2. Manuscripts must be within the journal word limit as indicated on the journal web site.
  3. Appropriate informed consent must be obtained from participants, and the study must be approved by an internal review board. The author must indicate that vignettes were sufficiently de-identified to protect confidentiality and privacy.

The following provide examples of what an Evidence-Based Case Study article might look like:

Granasen, M. & Andersson, D. (2016). Measuring team effectiveness in cyber-defense exercises: A cross-disciplinary case study, Cognition, Technology & Work, 18, 121–143.

This study reported on simulated exercises to assess team functioning and effectiveness in repelling cyber attacks. Team performance (outcome), team cognition (processes within teams) were assessed and reported. The authors provided recommendations to enhance team performance. However, missing from this case study were vignettes to illustrate the concepts.

Maxwell, K., Callahan, J. L., Holtz, P., Janis, B. M., Gerber, M. M., & Connor, D. R. (2016). Comparative study of group treatments for posttraumatic stress disorder. Psychotherapy, 53, 433-445.

The authors assessed a new potential group treatment for PTSD compared to cognitive processing therapy  (CPT) as a pre-cursor to a randomized controlled trial. Two groups from each treatment type were compared. The authors measured outcomes but did not provide process measures. Several clinical vignettes illustrate the treatments.

Tasca, G. A., Foot, M., Leite, C., Maxwell, H., Balfour, L., & Bissada, H. (2011). Interpersonal processes in psychodynamic-interpersonal and cognitive behavioral group therapy: A systematic case study of two groups. Psychotherapy, 48, 260-273.

Outcomes were measured outcomes pre- and post-treatment (effect sizes and reliable change indices) comparing two group therapists who were highly adherent to their specific treatment approach. The authors measured interpersonal processes at three time points from observer ratings of video recordings. Outcomes were measured using standardized scales. Clinical vignettes illustrated the differing interpersonal styles between the two group therapists.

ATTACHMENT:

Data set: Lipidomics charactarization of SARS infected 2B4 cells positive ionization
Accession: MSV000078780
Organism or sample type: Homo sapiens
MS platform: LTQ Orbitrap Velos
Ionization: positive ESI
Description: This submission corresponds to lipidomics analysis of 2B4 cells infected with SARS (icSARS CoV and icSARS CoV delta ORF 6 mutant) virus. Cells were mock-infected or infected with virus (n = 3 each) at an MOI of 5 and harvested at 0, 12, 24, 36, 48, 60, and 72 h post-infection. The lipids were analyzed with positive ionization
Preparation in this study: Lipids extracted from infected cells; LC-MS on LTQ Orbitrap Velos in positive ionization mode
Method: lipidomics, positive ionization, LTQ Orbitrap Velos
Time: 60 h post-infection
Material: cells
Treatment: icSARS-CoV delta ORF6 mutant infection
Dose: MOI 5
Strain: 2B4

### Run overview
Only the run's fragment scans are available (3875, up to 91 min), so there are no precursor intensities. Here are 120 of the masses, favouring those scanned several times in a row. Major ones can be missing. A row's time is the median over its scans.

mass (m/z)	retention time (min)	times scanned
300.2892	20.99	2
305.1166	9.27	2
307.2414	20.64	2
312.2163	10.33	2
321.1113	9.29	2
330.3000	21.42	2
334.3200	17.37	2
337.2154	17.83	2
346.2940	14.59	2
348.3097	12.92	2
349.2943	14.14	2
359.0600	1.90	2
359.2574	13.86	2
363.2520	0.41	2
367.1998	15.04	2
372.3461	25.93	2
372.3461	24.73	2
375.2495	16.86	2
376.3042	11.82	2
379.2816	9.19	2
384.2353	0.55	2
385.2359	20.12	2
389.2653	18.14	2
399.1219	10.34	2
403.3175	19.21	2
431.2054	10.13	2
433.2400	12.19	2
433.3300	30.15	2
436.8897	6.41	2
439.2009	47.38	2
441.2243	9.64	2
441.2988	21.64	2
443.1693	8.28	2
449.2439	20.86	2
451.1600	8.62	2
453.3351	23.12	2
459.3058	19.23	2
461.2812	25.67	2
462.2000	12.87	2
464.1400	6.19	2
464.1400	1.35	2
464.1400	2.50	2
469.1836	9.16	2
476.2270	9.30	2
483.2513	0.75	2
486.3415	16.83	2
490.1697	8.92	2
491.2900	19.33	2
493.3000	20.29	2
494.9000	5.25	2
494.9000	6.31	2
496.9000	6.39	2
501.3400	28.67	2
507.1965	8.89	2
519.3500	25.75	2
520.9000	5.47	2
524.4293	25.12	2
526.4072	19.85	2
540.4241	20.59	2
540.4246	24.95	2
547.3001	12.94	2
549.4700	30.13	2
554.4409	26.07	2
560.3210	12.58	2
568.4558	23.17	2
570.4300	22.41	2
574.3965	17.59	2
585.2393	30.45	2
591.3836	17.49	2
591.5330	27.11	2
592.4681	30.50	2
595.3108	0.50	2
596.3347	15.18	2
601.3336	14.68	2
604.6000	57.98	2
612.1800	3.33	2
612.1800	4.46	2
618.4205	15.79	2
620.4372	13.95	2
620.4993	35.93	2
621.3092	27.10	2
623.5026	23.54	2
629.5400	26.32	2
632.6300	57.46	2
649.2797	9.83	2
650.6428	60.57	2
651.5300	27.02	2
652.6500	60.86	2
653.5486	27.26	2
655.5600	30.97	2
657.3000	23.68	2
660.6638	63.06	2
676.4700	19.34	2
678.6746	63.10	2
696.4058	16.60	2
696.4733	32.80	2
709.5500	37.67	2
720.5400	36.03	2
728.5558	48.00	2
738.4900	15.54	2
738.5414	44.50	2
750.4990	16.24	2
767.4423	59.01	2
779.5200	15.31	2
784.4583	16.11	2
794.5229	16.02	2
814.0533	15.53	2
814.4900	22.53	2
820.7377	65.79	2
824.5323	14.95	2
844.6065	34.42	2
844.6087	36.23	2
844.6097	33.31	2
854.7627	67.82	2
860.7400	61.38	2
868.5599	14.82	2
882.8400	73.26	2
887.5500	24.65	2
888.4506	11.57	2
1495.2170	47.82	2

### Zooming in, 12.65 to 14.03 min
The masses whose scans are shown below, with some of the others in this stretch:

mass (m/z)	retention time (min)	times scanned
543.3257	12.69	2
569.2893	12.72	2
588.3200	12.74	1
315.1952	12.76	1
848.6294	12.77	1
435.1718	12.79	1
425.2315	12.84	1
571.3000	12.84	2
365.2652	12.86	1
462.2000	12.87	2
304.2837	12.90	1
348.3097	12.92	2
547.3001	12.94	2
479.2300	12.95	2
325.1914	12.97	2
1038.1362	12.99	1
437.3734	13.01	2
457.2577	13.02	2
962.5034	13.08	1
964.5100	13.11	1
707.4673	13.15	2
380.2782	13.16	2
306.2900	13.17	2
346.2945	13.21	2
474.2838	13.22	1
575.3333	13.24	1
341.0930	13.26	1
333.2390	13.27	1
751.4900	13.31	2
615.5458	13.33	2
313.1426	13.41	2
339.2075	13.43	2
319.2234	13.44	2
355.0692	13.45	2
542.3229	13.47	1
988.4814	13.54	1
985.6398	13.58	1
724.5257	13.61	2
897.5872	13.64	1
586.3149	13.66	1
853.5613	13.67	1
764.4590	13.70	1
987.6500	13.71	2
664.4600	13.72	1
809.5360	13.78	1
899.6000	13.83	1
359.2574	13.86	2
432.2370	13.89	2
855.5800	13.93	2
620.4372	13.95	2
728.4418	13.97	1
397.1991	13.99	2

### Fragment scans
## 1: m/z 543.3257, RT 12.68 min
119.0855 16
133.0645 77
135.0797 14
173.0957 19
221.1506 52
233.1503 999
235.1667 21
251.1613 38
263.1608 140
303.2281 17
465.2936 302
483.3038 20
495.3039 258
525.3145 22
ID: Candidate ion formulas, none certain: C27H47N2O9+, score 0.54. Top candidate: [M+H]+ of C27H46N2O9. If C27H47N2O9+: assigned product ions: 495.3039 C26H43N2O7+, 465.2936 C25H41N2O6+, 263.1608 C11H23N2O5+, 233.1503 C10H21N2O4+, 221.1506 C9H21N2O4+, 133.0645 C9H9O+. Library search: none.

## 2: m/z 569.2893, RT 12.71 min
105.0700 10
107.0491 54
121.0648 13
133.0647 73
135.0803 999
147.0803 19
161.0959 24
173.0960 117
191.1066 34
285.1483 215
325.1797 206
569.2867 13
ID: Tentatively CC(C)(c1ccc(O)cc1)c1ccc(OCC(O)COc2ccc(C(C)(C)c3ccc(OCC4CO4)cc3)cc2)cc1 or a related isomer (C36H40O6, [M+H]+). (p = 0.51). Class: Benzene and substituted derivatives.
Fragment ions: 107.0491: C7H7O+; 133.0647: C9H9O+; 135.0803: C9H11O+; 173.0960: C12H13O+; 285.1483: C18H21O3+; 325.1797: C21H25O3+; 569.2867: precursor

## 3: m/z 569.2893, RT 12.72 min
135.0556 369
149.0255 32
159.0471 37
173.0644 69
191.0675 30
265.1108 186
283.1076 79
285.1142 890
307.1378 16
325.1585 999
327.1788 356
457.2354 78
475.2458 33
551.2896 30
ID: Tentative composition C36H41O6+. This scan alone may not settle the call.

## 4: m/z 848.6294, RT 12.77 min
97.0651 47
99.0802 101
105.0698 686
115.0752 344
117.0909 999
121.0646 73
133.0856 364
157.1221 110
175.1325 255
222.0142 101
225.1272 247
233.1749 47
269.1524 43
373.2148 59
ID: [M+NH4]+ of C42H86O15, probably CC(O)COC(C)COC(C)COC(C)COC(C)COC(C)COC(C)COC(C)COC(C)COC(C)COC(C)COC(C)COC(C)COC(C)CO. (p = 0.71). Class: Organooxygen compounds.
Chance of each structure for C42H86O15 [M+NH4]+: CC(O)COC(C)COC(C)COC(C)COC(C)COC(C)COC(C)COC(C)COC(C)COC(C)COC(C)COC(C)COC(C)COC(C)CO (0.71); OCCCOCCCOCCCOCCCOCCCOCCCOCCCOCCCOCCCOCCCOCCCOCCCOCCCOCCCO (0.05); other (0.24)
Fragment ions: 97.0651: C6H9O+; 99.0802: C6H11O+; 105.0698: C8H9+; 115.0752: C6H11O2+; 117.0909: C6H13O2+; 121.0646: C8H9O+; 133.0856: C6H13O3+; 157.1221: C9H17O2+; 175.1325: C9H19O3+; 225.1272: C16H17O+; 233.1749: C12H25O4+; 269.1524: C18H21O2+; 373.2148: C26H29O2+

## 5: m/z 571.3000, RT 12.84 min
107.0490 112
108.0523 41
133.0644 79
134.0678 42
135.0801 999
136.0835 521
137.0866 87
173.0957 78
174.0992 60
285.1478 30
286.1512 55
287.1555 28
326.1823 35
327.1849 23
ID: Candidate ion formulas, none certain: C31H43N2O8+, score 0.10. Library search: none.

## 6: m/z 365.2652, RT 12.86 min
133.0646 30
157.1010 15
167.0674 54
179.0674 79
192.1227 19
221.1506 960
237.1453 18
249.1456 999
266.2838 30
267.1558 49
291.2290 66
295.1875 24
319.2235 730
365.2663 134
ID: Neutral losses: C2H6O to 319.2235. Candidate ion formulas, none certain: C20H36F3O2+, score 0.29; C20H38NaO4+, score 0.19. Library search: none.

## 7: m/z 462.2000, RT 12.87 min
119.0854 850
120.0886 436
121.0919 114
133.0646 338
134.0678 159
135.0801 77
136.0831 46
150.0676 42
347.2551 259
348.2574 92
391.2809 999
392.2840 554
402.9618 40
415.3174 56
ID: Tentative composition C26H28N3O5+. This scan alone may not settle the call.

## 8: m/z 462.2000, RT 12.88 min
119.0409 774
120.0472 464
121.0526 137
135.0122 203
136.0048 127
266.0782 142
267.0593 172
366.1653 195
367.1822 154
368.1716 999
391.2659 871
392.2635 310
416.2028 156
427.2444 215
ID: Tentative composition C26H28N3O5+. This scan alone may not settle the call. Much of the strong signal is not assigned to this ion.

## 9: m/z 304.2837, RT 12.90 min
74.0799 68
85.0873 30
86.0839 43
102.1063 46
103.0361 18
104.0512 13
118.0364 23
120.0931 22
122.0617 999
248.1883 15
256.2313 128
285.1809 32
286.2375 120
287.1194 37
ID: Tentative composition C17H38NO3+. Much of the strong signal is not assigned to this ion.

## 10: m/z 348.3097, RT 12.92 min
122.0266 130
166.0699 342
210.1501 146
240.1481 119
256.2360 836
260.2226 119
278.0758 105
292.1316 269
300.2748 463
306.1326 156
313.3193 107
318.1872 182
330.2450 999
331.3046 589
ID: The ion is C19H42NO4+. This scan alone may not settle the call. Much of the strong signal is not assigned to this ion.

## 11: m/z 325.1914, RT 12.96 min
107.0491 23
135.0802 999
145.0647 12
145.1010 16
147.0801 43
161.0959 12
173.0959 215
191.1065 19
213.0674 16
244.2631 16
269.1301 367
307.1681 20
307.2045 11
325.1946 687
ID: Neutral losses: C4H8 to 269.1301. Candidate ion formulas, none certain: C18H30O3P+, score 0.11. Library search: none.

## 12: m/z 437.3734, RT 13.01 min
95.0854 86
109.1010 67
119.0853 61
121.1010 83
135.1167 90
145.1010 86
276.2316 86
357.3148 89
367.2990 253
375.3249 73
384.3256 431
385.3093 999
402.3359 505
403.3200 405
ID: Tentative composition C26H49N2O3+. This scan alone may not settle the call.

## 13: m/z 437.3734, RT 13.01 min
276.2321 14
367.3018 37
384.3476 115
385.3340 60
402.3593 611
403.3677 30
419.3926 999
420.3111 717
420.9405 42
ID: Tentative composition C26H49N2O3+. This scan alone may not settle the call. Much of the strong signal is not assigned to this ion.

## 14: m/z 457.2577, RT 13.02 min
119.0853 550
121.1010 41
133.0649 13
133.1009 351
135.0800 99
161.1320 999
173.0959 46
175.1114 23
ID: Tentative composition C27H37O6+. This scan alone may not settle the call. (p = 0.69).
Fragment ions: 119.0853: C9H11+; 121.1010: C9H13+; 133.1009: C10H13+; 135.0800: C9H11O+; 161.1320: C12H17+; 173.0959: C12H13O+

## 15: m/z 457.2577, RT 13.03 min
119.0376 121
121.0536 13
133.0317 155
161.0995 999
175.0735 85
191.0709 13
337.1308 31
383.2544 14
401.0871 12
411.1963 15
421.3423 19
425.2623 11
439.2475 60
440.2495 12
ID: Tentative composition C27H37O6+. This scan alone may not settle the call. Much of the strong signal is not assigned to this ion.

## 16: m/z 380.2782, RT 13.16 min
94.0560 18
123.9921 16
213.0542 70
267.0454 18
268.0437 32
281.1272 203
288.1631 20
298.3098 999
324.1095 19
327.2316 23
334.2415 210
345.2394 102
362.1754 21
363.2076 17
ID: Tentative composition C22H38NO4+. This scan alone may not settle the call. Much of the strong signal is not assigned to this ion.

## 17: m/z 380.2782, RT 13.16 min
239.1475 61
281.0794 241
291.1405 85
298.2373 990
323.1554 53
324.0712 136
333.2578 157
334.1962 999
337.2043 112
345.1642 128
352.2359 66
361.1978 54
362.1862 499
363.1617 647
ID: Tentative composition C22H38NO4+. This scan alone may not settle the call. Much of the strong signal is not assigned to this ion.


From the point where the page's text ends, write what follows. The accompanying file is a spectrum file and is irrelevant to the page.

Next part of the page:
Authors who have conducted an effectiveness or efficacy trial on a particular type of intervention in which they collected standardized process and outcome measures in addition to the use of audio/videotape of sessions should consider submitting an Evidence-Based Case Study. Likewise, a clinician in private practice, or a team or organizational consultant who would like to add these elements at the start of a new or existing group or team should also consider submitting an Evidence-Based Case Study.

Group Dynamics will begin accepting submissions for Evidence-Based Case Studies starting January 2019.  Anyone who may have an interest in submitting an Evidence-Based Case Study is encouraged to contact the editor.

References

American Psychological Association, (2002). Criteria for evaluating treatment guidelines. American Psychologist, 57, 1052–1059.

American Psychological Association, (2006). Evidence-based practice in psychology. American Psychologist, 61, 271–285.

Jacobson, N., Roberts, L., Berns, S., & McGlinchey, J. (1999). Methods for defining and determining the clinical significance of treatment effects: Description, application, and alternatives. Journal of Consulting and Clinical Psychology, 67, 300–307.